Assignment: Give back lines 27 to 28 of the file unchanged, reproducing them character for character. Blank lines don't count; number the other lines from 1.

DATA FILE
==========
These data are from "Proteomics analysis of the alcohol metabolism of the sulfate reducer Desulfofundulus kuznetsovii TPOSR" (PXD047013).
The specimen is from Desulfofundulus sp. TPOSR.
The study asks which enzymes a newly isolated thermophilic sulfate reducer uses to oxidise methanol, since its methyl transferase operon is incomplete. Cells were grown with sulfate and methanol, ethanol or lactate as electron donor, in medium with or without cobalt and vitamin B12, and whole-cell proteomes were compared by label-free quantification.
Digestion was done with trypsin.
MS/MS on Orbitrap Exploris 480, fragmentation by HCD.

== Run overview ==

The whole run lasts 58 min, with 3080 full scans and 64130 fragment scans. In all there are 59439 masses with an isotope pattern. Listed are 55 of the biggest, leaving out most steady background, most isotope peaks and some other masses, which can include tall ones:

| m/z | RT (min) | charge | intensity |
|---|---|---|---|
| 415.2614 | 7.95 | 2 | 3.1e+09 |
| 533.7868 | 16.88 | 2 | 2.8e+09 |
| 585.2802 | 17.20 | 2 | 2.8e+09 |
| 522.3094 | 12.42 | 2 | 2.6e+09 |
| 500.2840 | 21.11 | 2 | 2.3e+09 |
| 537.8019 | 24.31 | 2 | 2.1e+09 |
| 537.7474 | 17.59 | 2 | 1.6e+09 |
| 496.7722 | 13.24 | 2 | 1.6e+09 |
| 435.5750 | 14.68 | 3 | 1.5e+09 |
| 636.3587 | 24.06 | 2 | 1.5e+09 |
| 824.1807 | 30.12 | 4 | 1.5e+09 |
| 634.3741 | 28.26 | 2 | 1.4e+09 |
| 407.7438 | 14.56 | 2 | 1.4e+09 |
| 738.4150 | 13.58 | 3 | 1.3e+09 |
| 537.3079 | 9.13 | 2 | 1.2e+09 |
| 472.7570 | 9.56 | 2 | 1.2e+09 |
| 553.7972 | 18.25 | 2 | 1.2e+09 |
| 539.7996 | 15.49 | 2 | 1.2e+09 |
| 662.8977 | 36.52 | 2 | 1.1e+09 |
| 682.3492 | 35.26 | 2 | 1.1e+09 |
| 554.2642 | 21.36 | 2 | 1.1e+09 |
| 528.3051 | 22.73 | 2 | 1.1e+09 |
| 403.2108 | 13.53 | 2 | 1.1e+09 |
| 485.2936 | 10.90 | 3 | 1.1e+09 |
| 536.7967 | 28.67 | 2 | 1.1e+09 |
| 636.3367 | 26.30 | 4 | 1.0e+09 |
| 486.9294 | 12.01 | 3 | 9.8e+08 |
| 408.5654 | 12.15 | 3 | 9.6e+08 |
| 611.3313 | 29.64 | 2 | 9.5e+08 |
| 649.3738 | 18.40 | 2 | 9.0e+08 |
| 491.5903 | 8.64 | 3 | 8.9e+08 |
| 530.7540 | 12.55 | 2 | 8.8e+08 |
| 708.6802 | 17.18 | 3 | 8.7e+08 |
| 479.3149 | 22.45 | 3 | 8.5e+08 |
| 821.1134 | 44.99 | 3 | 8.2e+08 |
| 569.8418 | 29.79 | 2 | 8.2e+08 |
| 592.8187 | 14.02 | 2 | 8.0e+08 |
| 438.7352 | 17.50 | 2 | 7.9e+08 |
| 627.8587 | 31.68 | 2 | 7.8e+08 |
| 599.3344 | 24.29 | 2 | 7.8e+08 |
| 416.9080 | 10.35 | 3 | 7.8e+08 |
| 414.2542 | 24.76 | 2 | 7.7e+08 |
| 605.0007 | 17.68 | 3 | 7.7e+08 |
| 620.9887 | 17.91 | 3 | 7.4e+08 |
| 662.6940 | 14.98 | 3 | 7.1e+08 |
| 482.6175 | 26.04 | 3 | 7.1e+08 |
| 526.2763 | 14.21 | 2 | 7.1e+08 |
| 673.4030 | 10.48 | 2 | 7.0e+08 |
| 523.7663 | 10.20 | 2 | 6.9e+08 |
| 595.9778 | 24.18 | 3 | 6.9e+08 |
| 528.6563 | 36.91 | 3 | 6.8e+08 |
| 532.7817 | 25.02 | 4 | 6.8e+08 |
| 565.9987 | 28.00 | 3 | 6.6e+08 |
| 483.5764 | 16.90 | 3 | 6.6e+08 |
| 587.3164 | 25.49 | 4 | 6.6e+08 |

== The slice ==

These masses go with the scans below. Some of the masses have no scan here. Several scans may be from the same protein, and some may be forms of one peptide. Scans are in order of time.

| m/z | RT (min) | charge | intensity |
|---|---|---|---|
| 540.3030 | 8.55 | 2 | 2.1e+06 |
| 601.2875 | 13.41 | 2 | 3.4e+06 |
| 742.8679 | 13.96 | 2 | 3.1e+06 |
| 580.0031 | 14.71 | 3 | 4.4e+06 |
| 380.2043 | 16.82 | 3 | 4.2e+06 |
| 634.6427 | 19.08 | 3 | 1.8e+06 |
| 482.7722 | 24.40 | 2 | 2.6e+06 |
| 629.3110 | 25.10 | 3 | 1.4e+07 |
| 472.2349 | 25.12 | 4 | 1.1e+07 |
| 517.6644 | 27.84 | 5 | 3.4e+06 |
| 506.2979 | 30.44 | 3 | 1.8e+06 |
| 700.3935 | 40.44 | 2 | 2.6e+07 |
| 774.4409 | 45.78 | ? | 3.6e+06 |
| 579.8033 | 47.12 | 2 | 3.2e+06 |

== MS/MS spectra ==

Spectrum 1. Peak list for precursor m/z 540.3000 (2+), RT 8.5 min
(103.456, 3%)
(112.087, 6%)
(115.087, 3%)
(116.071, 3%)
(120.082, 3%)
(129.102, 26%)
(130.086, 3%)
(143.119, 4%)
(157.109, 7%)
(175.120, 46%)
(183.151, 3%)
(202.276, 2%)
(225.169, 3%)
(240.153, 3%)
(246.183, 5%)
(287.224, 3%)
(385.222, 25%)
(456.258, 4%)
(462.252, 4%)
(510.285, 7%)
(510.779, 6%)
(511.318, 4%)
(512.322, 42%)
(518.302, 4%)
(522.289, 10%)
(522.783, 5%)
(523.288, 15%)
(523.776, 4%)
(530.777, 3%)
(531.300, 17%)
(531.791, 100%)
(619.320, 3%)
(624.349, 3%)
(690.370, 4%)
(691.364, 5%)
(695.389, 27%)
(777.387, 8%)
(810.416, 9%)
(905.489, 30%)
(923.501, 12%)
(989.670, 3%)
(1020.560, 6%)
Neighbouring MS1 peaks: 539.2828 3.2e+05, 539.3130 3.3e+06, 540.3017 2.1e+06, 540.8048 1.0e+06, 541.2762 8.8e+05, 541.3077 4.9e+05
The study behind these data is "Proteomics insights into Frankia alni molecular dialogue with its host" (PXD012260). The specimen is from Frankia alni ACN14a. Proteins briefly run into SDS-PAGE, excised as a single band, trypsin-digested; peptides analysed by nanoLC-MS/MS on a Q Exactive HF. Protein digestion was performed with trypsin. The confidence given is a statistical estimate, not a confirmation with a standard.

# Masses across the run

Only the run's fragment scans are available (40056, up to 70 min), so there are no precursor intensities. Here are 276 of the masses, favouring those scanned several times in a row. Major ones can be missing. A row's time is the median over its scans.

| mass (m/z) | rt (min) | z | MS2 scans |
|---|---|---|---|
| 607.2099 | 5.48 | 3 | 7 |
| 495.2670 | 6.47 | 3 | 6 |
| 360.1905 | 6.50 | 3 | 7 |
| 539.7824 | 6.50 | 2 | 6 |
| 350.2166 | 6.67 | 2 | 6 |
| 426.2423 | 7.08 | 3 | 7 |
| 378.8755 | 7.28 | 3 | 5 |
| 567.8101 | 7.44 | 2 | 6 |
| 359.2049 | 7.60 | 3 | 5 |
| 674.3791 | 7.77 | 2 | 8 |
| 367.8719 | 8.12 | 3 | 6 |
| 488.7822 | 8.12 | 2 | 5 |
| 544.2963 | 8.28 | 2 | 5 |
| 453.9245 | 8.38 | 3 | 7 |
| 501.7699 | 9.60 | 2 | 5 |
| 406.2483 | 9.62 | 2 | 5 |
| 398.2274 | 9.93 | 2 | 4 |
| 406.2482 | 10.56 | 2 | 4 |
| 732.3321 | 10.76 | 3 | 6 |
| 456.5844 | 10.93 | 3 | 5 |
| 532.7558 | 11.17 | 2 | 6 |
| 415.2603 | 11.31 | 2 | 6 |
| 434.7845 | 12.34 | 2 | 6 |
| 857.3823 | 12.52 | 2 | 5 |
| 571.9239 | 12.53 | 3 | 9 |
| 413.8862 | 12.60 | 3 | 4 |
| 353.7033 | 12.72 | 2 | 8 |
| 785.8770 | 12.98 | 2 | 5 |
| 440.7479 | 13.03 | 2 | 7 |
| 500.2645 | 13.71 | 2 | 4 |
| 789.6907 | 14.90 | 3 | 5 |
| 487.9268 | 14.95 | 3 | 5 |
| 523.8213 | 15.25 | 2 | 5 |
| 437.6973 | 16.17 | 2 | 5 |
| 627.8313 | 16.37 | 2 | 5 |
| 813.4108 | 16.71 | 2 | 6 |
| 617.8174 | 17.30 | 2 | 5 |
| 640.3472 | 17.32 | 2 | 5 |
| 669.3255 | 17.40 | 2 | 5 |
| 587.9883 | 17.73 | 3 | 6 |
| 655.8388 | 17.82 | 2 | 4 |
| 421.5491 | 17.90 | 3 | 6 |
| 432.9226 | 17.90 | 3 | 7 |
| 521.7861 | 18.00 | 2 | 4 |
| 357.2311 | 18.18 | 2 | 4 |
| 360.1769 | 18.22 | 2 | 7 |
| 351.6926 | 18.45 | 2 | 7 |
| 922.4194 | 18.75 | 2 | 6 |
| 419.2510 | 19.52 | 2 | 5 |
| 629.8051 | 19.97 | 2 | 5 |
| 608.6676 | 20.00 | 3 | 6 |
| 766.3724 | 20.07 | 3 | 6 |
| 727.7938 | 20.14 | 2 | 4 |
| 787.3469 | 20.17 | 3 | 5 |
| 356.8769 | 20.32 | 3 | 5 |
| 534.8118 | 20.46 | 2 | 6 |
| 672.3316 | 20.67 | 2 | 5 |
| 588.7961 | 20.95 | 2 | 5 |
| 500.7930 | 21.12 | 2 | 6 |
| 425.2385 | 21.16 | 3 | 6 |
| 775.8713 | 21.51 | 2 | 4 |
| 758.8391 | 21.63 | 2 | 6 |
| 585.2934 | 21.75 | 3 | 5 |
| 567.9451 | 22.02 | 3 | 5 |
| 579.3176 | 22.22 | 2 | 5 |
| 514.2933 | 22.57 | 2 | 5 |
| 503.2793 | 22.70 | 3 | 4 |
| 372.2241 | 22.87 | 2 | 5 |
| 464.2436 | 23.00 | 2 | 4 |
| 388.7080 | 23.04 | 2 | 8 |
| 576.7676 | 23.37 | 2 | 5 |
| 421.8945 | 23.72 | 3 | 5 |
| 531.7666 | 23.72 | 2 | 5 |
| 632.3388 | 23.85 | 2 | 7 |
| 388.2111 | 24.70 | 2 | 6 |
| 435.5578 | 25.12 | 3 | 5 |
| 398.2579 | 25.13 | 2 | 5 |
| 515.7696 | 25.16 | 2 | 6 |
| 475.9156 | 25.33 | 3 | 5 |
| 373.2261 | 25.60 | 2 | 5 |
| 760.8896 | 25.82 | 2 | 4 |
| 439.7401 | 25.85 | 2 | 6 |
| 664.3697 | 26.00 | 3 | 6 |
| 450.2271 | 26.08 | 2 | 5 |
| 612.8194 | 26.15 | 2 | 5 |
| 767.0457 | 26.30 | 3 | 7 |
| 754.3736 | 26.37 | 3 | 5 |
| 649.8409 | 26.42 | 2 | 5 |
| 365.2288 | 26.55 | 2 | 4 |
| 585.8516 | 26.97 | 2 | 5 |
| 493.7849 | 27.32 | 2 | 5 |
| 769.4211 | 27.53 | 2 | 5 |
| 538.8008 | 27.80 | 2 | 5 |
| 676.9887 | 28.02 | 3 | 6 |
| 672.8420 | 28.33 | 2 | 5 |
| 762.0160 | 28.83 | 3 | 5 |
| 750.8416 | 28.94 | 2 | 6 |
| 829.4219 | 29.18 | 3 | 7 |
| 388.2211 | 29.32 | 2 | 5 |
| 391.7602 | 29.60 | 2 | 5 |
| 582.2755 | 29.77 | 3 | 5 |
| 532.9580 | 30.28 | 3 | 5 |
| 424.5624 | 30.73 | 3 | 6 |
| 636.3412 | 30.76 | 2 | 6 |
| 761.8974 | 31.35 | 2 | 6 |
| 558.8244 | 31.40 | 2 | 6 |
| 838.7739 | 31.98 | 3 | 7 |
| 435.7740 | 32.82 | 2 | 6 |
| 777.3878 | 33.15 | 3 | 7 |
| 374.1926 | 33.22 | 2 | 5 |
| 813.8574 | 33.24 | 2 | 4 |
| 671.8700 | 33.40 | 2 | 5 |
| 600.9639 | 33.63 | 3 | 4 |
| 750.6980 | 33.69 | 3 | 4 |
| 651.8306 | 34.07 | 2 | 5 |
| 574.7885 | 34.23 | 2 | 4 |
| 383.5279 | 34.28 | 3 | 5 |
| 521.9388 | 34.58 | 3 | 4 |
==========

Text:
| 539.7996 | 15.49 | 2 | 1.2e+09 |
| 662.8977 | 36.52 | 2 | 1.1e+09 |